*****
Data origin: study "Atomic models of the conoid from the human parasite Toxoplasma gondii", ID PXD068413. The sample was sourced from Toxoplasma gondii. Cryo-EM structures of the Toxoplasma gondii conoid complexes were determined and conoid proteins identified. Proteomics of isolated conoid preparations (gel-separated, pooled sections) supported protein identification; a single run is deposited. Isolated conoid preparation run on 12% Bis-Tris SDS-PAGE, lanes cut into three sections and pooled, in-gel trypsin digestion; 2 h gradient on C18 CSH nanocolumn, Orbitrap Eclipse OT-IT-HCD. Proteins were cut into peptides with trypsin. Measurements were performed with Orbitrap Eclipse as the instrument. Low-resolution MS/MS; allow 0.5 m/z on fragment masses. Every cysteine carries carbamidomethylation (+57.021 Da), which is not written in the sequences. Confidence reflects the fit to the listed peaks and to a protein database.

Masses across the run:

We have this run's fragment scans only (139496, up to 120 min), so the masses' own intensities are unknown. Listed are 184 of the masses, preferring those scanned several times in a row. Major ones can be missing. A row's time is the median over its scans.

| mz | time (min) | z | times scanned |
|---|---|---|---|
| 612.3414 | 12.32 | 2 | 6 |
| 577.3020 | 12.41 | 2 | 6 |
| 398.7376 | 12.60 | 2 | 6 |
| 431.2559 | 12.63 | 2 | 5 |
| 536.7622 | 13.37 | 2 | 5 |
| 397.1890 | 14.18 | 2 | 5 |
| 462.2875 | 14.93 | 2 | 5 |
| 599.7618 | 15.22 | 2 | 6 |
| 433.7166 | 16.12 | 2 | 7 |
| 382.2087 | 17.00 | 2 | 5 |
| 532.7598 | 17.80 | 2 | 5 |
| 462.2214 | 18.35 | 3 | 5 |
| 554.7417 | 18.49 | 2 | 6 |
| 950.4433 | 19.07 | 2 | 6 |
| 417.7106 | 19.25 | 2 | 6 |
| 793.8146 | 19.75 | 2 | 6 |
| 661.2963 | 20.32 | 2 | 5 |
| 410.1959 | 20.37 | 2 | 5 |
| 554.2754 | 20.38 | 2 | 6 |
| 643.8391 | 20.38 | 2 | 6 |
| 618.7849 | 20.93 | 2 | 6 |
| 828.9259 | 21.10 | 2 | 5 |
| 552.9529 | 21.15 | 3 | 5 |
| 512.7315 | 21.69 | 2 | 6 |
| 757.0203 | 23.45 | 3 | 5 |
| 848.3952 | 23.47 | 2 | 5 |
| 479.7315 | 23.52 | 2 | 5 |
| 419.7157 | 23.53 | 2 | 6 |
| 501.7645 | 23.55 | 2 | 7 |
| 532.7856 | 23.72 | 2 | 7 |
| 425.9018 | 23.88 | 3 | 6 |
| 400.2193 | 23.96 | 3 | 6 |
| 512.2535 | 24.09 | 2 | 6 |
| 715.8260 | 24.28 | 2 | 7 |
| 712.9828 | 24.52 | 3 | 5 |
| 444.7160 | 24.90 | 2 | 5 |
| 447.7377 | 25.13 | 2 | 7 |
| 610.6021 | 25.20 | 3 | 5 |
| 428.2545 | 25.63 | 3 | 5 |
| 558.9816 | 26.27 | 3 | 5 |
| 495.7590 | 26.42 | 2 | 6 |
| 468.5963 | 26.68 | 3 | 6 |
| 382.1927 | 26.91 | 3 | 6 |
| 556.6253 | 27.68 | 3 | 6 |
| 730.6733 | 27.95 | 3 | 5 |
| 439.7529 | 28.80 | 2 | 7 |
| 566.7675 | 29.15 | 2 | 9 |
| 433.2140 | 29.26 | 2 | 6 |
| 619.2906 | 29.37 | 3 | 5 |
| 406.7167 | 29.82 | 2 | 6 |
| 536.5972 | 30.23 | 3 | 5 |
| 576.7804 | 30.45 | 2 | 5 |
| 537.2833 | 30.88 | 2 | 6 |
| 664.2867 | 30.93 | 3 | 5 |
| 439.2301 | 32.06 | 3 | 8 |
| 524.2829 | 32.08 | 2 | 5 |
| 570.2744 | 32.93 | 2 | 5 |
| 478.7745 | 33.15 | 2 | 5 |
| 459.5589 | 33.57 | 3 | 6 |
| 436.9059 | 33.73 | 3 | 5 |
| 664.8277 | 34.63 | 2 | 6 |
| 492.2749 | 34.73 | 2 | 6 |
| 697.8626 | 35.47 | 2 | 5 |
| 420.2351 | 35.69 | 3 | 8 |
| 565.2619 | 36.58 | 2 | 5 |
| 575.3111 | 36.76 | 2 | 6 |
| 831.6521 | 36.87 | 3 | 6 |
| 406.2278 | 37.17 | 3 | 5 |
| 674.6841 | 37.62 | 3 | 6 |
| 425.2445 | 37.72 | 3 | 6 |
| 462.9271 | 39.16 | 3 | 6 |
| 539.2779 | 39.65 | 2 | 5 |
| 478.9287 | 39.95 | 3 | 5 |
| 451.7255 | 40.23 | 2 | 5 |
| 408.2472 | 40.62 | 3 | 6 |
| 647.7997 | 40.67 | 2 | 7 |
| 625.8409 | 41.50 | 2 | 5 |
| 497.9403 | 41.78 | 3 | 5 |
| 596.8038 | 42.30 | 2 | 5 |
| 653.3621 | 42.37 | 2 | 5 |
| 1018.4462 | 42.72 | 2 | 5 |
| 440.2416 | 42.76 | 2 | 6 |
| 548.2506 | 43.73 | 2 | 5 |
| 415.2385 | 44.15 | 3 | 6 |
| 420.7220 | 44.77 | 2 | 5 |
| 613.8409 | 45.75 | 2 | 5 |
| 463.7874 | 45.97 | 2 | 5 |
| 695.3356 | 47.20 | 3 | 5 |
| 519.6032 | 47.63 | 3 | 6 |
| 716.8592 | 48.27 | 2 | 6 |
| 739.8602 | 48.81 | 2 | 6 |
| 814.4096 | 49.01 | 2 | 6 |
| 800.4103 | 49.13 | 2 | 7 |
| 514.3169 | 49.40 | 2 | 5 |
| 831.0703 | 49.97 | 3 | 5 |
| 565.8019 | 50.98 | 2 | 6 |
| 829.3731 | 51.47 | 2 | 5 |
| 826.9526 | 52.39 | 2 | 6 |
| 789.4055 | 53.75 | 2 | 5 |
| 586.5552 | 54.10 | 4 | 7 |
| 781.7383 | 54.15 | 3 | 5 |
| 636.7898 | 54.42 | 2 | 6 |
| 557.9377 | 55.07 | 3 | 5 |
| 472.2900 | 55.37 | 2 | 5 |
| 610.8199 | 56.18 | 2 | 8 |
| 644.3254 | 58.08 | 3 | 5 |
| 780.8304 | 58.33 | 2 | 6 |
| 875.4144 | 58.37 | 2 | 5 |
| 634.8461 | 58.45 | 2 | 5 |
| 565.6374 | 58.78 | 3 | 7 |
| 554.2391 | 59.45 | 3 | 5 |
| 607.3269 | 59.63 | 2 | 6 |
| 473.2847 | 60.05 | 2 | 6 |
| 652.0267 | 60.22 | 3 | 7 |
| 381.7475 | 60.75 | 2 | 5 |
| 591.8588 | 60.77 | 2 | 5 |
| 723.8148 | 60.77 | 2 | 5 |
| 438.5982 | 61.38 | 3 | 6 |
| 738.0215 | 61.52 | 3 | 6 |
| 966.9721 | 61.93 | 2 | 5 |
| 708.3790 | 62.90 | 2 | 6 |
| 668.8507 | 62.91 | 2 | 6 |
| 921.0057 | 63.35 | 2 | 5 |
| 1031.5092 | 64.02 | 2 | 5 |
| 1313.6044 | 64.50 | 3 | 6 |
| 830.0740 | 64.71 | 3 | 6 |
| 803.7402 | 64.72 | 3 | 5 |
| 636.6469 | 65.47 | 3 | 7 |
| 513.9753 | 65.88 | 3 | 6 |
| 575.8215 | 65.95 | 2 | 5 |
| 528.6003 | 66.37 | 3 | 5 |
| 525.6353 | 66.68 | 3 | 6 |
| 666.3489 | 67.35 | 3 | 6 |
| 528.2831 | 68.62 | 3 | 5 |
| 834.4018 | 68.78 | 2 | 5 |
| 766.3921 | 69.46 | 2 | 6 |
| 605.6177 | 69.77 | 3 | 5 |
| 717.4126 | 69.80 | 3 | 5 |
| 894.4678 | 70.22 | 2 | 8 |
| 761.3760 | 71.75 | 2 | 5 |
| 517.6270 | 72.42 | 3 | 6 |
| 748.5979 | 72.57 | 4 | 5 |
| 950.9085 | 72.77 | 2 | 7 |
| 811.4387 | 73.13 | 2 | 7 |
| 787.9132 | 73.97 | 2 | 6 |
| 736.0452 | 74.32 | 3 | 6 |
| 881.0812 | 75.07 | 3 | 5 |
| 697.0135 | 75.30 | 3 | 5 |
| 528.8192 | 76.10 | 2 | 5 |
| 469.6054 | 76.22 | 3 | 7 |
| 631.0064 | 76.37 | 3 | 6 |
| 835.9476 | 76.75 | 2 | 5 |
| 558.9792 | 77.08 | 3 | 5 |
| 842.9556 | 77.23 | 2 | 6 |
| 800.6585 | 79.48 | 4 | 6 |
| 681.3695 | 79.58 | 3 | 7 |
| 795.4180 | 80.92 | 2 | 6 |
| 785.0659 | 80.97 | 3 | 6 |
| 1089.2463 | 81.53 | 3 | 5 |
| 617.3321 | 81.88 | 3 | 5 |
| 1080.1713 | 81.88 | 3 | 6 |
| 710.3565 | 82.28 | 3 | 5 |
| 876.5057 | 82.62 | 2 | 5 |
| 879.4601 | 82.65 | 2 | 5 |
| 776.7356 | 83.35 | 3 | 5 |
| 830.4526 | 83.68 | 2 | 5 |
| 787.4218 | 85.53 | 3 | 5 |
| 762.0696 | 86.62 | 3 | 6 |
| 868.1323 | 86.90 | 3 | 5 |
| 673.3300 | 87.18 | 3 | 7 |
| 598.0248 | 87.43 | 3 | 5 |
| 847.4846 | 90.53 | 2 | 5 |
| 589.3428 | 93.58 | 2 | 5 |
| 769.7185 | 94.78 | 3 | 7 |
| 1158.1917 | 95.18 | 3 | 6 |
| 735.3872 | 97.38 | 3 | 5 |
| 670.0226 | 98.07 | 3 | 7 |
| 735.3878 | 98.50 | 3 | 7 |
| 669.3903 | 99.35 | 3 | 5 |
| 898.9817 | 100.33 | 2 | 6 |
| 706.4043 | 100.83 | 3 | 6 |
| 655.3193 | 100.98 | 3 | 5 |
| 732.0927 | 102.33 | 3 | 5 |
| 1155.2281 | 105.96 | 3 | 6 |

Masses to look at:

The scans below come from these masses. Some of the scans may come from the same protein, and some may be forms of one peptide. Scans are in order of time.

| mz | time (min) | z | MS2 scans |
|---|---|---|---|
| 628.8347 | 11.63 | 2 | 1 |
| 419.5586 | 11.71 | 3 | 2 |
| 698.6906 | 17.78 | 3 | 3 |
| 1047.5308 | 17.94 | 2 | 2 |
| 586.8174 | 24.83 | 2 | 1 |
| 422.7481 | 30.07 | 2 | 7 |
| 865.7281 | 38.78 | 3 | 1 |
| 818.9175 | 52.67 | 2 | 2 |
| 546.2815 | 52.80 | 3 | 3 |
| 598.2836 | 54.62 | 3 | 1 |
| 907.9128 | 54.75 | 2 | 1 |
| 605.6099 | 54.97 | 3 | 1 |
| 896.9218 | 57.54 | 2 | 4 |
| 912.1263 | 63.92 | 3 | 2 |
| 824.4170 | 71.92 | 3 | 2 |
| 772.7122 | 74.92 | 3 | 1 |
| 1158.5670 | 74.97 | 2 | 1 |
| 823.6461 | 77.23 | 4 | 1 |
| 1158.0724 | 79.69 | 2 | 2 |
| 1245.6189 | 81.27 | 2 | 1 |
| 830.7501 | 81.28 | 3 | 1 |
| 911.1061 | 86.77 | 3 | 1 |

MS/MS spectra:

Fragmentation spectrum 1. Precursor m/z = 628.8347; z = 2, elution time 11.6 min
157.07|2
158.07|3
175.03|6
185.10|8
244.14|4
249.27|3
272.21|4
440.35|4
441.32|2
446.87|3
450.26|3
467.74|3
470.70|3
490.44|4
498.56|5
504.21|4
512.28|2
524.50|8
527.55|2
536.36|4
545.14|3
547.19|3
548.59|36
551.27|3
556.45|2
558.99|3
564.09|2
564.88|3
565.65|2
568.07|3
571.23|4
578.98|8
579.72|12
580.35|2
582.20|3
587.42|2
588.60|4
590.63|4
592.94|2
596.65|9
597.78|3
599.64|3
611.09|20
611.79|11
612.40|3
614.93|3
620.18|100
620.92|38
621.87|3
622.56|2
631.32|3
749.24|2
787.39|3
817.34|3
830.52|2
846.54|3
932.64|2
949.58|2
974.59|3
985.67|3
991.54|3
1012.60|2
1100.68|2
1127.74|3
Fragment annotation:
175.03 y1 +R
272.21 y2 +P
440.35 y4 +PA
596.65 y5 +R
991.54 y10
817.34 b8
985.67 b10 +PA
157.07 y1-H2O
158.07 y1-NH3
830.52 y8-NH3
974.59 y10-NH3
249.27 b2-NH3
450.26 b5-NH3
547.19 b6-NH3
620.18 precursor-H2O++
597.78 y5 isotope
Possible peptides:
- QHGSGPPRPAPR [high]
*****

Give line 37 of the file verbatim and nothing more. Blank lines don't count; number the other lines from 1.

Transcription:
| 400.2193 | 23.96 | 3 | 6 |